Compensation Programs Work In Tandem With Employee Recognition to Reduce Turnover
Compensation people are famous for saying their job is to design, implement and administer compensation programs that attract, retain and motivate a sufficiently qualified workforce to achieve the company’s financial and strategic objectives. There are lots of things that we could do and still motivate a sufficiently qualified workforce to achieve the company’s that don’t cost a lot of money.
When an employee signs up to work for a company, they get other things besides cash and stock. And to the extent that we can satisfy those needs through recognition and non-monetary methods, it will take some pressure off compensation programs. For example, if you have a high turnover rate which a number of companies, there’s always a tendency to think that it’s a compensation issue and comp people get approached a lot by turnover problems.
Since compensation programs are the largest expense most companies have these days and revenue minus expenses equals profit and you’re trying to get the greatest return for your investment in compensation programs, there are other things to consider that are non-cash kinds of things and people actually want this. Sometimes just a pat on the back is all you really need to do.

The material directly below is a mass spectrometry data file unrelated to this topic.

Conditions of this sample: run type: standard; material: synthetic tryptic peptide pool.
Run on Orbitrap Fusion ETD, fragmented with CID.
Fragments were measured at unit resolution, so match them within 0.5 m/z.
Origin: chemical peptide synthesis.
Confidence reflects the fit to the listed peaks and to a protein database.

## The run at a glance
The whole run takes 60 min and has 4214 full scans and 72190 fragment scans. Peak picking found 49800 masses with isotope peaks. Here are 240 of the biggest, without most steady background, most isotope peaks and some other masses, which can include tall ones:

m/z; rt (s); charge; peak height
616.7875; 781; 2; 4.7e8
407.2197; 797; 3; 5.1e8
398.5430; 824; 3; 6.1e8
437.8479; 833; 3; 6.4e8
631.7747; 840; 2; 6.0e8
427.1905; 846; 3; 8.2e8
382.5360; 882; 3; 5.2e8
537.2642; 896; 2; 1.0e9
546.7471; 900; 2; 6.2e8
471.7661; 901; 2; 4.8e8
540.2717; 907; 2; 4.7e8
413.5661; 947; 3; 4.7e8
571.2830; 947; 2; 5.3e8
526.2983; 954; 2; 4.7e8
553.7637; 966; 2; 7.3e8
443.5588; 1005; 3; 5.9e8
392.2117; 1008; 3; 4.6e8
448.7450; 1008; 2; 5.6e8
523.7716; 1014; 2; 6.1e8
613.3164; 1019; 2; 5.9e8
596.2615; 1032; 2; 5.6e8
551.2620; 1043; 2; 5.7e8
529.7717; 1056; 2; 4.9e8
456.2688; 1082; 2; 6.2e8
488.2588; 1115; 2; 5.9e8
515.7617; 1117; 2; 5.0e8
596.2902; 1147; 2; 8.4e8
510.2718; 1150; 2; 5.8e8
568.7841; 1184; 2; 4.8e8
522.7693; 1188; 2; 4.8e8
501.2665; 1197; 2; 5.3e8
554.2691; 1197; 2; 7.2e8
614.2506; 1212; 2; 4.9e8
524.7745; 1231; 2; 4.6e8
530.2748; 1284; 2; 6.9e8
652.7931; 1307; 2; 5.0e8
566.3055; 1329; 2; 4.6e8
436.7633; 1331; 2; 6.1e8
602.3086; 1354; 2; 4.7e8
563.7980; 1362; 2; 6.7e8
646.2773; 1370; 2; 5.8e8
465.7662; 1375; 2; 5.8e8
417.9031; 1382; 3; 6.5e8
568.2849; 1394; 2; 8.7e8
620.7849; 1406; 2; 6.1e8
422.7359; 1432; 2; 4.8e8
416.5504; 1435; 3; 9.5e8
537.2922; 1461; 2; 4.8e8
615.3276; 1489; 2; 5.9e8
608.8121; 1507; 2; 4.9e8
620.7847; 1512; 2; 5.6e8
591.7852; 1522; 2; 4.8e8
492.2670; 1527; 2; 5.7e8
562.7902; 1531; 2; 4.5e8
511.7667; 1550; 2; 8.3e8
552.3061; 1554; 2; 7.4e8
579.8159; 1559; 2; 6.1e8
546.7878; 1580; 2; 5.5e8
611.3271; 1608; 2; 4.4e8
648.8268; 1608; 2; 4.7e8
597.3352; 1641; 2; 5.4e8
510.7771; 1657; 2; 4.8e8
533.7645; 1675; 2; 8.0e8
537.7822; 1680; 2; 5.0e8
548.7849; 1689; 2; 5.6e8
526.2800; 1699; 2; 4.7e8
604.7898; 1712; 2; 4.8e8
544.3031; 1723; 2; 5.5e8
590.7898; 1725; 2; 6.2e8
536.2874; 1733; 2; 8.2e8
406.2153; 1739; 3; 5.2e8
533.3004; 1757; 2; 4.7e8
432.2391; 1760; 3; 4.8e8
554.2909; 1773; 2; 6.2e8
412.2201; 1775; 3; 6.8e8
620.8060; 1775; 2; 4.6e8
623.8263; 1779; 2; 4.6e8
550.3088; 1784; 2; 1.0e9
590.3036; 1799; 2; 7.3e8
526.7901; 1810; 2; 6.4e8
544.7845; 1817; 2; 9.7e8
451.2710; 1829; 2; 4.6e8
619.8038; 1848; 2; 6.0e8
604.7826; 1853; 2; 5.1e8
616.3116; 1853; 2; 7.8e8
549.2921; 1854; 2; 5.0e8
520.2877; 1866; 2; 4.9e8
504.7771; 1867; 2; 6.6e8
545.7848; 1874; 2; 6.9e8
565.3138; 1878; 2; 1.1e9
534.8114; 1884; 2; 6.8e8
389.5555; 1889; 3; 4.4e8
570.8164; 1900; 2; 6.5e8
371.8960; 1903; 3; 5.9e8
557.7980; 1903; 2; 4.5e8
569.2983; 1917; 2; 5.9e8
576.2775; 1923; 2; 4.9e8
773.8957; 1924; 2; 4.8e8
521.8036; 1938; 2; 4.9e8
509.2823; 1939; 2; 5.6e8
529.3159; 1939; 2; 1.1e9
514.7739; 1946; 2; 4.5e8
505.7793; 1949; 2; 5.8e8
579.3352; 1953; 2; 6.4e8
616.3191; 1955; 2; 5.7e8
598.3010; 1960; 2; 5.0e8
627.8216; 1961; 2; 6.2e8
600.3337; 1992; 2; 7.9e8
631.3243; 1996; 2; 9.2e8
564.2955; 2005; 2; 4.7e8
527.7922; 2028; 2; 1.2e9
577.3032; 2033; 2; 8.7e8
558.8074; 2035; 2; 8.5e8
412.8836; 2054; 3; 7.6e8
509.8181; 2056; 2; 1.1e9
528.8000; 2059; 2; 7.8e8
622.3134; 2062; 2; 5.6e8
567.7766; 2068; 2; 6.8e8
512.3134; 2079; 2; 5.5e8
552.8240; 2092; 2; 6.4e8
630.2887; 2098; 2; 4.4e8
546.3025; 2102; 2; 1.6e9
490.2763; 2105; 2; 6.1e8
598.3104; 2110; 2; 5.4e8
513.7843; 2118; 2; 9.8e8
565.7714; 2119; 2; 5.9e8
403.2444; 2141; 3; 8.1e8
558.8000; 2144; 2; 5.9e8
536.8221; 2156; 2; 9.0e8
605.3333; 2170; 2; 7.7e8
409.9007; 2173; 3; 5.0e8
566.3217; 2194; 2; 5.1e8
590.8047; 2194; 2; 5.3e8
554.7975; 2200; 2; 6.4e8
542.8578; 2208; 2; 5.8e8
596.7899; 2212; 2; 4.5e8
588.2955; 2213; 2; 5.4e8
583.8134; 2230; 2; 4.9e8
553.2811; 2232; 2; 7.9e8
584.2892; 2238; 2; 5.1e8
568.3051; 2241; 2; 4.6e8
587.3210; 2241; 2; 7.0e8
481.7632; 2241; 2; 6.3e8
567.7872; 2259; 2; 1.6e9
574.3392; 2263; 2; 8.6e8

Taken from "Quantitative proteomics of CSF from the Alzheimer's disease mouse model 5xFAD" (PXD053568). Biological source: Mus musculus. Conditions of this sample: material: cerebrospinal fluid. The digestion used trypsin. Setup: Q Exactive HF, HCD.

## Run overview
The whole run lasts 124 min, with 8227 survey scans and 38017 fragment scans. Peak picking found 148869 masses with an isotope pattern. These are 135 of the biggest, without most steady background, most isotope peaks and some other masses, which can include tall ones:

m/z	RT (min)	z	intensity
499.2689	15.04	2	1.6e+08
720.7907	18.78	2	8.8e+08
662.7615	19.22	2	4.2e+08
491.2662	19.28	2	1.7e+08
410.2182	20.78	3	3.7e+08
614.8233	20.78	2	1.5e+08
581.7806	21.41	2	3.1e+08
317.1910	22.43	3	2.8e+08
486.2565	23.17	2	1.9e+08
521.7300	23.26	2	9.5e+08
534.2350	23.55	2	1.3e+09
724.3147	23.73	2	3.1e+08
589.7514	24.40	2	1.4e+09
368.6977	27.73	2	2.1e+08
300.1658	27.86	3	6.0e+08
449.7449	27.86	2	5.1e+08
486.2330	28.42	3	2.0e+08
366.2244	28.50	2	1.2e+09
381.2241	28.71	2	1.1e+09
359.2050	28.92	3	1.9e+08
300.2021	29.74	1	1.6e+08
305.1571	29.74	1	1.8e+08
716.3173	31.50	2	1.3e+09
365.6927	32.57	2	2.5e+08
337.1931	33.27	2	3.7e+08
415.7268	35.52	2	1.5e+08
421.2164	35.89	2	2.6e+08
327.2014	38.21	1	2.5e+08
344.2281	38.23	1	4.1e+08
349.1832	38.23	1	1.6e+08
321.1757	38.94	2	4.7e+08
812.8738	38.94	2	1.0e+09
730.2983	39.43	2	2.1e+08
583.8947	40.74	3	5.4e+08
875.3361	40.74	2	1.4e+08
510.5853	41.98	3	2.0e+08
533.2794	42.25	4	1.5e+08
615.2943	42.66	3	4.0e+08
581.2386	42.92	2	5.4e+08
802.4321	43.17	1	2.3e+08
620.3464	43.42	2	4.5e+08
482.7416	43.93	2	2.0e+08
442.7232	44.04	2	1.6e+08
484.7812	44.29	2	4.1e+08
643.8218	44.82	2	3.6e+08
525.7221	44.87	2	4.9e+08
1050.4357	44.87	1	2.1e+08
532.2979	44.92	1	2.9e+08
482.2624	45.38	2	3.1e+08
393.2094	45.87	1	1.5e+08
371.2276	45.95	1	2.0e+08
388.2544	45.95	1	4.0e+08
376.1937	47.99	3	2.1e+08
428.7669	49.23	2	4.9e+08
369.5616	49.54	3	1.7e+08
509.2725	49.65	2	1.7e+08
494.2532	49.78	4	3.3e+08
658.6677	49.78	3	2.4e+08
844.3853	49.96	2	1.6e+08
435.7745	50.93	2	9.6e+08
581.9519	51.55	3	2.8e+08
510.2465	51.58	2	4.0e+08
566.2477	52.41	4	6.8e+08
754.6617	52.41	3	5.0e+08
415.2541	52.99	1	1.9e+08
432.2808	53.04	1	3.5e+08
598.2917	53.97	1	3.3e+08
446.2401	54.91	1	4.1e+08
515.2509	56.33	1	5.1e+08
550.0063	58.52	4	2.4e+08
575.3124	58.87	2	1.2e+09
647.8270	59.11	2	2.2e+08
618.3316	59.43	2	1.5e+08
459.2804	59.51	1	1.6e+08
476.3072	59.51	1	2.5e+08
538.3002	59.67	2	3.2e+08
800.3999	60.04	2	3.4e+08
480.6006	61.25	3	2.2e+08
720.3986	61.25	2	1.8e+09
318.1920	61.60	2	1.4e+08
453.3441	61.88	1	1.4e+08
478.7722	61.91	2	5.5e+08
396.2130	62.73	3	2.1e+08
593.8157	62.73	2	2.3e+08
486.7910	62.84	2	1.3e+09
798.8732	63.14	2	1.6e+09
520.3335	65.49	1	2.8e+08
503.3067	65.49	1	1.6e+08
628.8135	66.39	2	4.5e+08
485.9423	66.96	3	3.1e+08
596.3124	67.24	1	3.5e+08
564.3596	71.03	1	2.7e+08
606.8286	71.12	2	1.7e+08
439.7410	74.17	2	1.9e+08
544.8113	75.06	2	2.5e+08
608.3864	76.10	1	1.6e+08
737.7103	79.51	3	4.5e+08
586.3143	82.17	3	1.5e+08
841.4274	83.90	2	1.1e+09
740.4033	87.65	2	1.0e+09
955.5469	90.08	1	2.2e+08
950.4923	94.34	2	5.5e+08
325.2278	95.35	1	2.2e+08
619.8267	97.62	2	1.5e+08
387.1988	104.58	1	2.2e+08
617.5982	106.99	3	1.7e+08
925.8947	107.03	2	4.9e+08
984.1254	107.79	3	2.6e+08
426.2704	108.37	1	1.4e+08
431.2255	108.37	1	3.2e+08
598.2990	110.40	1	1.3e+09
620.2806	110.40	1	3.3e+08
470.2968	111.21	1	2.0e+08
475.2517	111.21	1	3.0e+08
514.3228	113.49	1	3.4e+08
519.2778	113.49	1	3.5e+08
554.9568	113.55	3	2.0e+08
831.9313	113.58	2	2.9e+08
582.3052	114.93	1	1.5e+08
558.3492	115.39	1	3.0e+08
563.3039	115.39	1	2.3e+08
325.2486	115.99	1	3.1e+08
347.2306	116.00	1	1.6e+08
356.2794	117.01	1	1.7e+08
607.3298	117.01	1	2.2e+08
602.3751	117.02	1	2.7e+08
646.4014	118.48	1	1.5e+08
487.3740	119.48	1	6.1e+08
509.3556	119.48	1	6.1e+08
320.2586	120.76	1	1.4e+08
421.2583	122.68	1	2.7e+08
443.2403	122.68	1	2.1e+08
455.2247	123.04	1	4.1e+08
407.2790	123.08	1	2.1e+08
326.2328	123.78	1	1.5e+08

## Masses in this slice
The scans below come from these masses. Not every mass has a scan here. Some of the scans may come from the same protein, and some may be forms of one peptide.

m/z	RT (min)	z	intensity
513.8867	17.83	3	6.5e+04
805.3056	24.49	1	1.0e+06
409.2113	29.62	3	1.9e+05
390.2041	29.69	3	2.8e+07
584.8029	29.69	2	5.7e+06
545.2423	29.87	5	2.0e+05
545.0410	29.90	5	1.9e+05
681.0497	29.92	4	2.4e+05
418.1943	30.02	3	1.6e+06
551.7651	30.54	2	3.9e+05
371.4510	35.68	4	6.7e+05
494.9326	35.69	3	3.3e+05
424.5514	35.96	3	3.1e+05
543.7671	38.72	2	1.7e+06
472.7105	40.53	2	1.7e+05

Where do we need to set our cash and stock levels to attract, retain and motivate but to the extent that we’ve got other things going for us where we do have things like challenging work, learning opportunities, flexible schedules, good managers and co-workers.
And a belief in the organization mission takes pressure off of the compensation area. It’s one of the reasons non-profit organizations are able to pay maybe 15% lower compensation rates than for profit companies and attract reasonably good people for that. But one of the things they’ve got going that lots of employees search their entire career for is work of a social redeeming value. That what we do actually makes a difference in the world and that it’s valuable in some way. To the extent that you can actually define what that mission is and get everybody behind it — it’s a way of taking some of the pressure off of compensation programs and possibly reducing your turnover rates.
These don’t seem very difficult things to achieve. We have a tendency to not spend lots of time addressing these kinds of things. The types of recognition programs that have been popular, length of service, above and beyond performance, it could – some sort of pat on the back, sales, suggestions, employee of the period, et cetera.
So employees’ top forms of recognition in one survey were: praise from their manager. They just want to be told they’re doing a good a job. Providing information to employees to do their job, involving employees in decisions, asking employees about their opinions, supporting them when they make a mistake, autonomy, allowing them to pursue ideas on improving things, what’s wrong with that? Give them a choice in work assignments, flexible hours, again, and learning and development opportunities.
Edited Remarks from “The Seven Deadly Sins of Employee Compensation Plans (and How to Fix Them)” by Rick Olivieri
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